There is no lack of written information on the Achaemenids and their time. There are both official and private documents, in Old Persian, Elamite, Babylonian, Aramaic, Greek, Egyptian and Hebrew, etc. Yet, much of our understanding of the people and its culture must come from the archaeological study of their material remains. It is understandable that interest is dominated by the palatial residences of Pasargadae, Susa, Ecbatana, Persepolis, and to some extent by Babylon and other places in the west and now also in the east, as shown by the remarkable site Dahan-i Ghulaman in Seistan which is being explored by an Italian mission. Of interest also are the sanctuaries and the royal tombs such as Naqsh-i Rustem, and the monumental rock reliefs and inscriptions, as, for example, the important historical text at Behistun which once decisively furthered the decipherment of ancient oriental cuneiform writing. These monuments, admittedly, give a slanted picture of the Achaemenian world. They are mainly royal and dynastic, expressing the values and the visions of a limited, dominating upper class within a static, feudal and hierarchic society. We have the palaces and some governors’ residences but rarely the more modest dwellings of ordinary Persian men. We find in and around them the sumptuous gold, silver, and stone ornaments, weapons, and utensils of the upper class, but less of the everyday life of the commoner. We know the names and to some extent the concerns of kings and of nobles, but not those of the people. Our evidence has further complications. We see an official, propagandistic art revealing more of how the Achaemenid rulers wanted to see the world than how it really looked. In their imagery and their dignified texts little or nothing is discernible of all the convulsions of contemporary history. Instead, we see calm and beautiful dreams in stone of a benign, religiously sanctified royal power and of a commonwealth of peoples peacefully and even lovingly gathered around the throne in order to sustain the King of Kings in his struggle for Truth against the Lie, for the good forces of cosmos against the powers of chaos. We know that this is, by far, not the whole truth. This empire, like all empires, was built upon the subjection and the suffering of many peoples. Yet, in historical perspective, even as a dream theirs was a new and respectable one, and there was probably more justification in the claims of a Cyrus or a Darius to righteousness and tolerance in his dealings with the world than in those of most other Oriental absolute despots.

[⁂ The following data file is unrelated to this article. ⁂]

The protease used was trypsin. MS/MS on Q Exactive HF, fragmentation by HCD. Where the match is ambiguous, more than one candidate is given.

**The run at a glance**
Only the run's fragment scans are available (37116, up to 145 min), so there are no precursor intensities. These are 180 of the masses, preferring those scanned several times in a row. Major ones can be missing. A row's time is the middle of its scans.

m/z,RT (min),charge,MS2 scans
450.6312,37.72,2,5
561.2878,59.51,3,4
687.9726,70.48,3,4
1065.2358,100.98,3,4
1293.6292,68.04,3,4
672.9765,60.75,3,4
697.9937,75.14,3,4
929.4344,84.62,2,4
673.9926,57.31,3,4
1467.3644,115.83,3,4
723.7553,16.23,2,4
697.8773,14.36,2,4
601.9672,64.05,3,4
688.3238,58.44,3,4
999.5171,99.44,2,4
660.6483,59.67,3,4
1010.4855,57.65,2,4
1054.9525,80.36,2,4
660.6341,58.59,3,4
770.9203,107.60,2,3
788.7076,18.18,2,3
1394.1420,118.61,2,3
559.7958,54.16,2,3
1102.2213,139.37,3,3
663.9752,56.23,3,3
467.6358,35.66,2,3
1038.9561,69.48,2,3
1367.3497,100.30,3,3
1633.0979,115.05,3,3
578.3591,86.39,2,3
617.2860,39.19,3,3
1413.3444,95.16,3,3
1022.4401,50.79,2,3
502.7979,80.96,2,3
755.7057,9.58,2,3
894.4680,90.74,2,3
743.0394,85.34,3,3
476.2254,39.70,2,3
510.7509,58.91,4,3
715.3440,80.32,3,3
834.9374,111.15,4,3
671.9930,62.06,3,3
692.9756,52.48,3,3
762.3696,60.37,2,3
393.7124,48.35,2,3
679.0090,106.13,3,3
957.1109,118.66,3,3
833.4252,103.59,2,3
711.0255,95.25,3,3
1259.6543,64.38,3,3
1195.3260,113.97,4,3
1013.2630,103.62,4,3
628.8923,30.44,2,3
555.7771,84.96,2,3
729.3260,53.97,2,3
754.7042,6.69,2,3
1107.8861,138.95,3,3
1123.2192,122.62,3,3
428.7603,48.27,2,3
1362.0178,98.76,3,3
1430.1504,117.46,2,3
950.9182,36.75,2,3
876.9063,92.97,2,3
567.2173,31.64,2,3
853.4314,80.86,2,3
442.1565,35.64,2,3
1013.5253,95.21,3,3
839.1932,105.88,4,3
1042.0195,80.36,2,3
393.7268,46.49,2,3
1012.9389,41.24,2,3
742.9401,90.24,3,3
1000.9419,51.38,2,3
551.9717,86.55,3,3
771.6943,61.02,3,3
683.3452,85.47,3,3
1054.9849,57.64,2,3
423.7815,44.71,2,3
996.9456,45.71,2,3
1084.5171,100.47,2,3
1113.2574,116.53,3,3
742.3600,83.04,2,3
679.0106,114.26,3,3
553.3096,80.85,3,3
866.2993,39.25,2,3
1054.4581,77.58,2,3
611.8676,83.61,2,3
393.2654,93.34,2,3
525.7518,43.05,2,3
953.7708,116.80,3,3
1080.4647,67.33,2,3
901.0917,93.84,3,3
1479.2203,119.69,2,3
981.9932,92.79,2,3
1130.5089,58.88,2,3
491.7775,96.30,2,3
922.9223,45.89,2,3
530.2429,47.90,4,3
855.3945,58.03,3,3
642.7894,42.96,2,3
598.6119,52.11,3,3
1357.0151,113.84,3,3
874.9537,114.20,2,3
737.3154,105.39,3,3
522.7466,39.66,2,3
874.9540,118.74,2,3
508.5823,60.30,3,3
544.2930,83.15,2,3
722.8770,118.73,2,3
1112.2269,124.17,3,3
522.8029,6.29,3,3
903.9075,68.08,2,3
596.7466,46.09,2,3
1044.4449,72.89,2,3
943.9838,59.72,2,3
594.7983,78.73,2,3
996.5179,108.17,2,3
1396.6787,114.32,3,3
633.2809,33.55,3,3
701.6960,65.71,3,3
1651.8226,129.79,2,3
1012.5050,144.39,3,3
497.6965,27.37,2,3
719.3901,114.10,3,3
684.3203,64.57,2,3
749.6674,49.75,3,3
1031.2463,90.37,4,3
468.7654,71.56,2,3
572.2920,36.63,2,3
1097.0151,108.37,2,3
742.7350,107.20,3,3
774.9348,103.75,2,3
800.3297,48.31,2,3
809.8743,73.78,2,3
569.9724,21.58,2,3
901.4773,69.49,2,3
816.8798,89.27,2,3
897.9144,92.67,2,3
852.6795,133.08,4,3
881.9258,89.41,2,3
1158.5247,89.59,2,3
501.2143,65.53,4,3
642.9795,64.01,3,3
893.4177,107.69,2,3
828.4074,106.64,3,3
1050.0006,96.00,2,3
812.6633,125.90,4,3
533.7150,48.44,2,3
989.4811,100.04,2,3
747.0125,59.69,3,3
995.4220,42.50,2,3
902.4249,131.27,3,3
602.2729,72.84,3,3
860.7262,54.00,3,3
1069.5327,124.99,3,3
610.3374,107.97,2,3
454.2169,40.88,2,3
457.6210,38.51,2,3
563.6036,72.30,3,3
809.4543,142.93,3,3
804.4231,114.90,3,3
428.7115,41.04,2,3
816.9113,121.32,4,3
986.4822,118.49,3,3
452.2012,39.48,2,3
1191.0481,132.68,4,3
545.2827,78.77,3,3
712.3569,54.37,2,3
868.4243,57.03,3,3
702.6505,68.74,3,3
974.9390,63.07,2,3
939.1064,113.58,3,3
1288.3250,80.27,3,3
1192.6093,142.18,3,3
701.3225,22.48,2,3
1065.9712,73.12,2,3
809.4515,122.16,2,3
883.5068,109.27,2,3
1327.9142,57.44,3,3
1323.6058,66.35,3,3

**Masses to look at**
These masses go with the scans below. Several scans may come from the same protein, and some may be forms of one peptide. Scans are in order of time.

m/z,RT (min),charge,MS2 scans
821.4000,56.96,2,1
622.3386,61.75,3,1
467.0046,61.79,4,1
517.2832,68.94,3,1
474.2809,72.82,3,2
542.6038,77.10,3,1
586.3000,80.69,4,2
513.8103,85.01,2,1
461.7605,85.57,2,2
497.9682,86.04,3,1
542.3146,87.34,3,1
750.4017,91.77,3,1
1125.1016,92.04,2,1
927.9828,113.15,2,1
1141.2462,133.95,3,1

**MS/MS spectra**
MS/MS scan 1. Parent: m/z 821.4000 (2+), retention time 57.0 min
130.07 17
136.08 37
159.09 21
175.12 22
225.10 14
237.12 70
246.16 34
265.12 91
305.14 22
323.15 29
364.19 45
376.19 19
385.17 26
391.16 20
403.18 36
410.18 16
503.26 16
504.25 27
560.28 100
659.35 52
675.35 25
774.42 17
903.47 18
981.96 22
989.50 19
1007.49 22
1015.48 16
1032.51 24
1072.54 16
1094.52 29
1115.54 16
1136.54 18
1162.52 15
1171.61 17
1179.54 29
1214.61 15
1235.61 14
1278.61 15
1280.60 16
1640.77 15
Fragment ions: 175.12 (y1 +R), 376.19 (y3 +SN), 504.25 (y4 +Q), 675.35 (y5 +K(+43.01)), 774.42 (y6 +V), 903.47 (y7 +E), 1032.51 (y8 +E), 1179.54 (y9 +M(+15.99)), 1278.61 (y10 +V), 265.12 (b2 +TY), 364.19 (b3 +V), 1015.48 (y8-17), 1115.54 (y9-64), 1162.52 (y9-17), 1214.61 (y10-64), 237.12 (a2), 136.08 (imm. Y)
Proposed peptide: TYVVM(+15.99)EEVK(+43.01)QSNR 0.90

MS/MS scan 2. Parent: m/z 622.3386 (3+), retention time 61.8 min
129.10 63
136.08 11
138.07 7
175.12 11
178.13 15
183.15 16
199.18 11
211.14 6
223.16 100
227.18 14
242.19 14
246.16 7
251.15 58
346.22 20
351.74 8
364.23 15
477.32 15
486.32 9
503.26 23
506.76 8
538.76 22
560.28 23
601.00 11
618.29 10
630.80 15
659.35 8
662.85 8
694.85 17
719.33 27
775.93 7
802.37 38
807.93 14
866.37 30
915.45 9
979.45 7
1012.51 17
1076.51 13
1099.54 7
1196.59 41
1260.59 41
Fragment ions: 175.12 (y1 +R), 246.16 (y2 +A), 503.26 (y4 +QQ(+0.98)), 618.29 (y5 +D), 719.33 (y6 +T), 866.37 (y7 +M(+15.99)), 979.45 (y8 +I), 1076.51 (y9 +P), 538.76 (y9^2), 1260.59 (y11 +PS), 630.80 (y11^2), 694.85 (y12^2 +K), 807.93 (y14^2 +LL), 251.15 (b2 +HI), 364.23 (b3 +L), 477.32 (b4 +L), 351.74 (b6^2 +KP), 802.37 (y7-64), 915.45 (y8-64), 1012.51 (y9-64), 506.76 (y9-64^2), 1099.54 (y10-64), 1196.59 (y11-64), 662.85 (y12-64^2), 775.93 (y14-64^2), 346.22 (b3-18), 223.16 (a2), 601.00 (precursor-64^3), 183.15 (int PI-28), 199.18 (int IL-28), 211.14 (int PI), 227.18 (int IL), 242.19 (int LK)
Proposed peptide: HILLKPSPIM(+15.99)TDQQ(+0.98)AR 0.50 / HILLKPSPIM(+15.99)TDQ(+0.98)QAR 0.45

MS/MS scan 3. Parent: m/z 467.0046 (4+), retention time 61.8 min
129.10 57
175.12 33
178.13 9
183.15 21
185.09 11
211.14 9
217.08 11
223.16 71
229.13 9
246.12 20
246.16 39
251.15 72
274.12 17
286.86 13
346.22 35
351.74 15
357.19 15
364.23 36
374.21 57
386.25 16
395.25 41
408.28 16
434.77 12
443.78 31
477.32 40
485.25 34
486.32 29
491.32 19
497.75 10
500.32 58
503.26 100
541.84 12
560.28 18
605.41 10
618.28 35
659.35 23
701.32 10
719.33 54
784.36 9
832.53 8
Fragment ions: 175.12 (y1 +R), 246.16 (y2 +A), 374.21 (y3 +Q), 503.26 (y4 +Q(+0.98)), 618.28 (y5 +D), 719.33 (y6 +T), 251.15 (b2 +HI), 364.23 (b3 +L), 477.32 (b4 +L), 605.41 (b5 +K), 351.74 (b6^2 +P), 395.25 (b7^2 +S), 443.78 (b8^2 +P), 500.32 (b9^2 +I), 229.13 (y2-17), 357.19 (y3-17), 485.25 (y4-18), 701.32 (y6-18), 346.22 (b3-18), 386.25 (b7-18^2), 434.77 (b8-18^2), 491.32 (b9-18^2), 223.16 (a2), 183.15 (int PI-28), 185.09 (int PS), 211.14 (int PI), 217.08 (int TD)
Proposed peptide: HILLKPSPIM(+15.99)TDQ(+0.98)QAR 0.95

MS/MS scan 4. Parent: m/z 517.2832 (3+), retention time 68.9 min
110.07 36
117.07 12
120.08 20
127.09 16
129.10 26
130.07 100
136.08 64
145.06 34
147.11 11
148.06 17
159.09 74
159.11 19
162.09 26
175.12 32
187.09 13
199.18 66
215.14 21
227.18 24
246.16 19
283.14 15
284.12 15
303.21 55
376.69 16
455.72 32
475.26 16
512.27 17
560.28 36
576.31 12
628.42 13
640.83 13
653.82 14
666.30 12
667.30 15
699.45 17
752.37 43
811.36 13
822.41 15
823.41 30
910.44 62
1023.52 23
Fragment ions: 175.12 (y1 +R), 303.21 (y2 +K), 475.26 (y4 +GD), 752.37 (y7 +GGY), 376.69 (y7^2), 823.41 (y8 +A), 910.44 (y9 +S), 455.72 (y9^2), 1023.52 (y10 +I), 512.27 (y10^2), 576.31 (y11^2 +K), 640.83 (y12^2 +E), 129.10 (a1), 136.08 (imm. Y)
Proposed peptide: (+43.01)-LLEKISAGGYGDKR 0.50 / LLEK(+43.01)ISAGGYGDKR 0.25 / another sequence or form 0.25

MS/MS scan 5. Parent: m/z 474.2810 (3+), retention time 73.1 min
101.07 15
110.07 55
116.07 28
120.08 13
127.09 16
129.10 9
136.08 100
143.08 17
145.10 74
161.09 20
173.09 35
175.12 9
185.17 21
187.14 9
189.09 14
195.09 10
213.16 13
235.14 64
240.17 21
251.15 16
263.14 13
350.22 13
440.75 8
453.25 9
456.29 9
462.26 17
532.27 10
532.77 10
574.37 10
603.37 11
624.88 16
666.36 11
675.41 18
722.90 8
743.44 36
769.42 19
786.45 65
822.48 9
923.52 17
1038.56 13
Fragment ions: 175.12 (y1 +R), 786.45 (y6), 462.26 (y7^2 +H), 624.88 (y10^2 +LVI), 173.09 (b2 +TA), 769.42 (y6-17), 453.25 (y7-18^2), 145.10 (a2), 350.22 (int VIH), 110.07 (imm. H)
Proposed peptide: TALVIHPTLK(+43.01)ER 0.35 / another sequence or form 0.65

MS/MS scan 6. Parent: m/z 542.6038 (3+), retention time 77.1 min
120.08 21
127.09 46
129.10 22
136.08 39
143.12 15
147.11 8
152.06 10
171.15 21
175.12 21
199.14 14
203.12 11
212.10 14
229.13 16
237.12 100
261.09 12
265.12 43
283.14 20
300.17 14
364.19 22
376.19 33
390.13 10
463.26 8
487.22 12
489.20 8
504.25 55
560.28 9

Each of the main Achaemenian sites is in its way unique. The old Median and the Achaemenian summer capital Ecbatana still awaits exploration underneath modern Hamadan. The scholarly world is impatiently looking forward to the serious and devoted research necessary (and now planned) to reveal the hidden aspects of this important site. Lacking Ecbatana the searcher for Iranian precursors of Achaemenian royal architecture has been in the last decade, at least in part, consoled by the splendid sites uncovered by American and British scholars at Mannaean Hasanlu and at Median Nush-i Jan, Baba Jan Tepe, and Godin Tepe.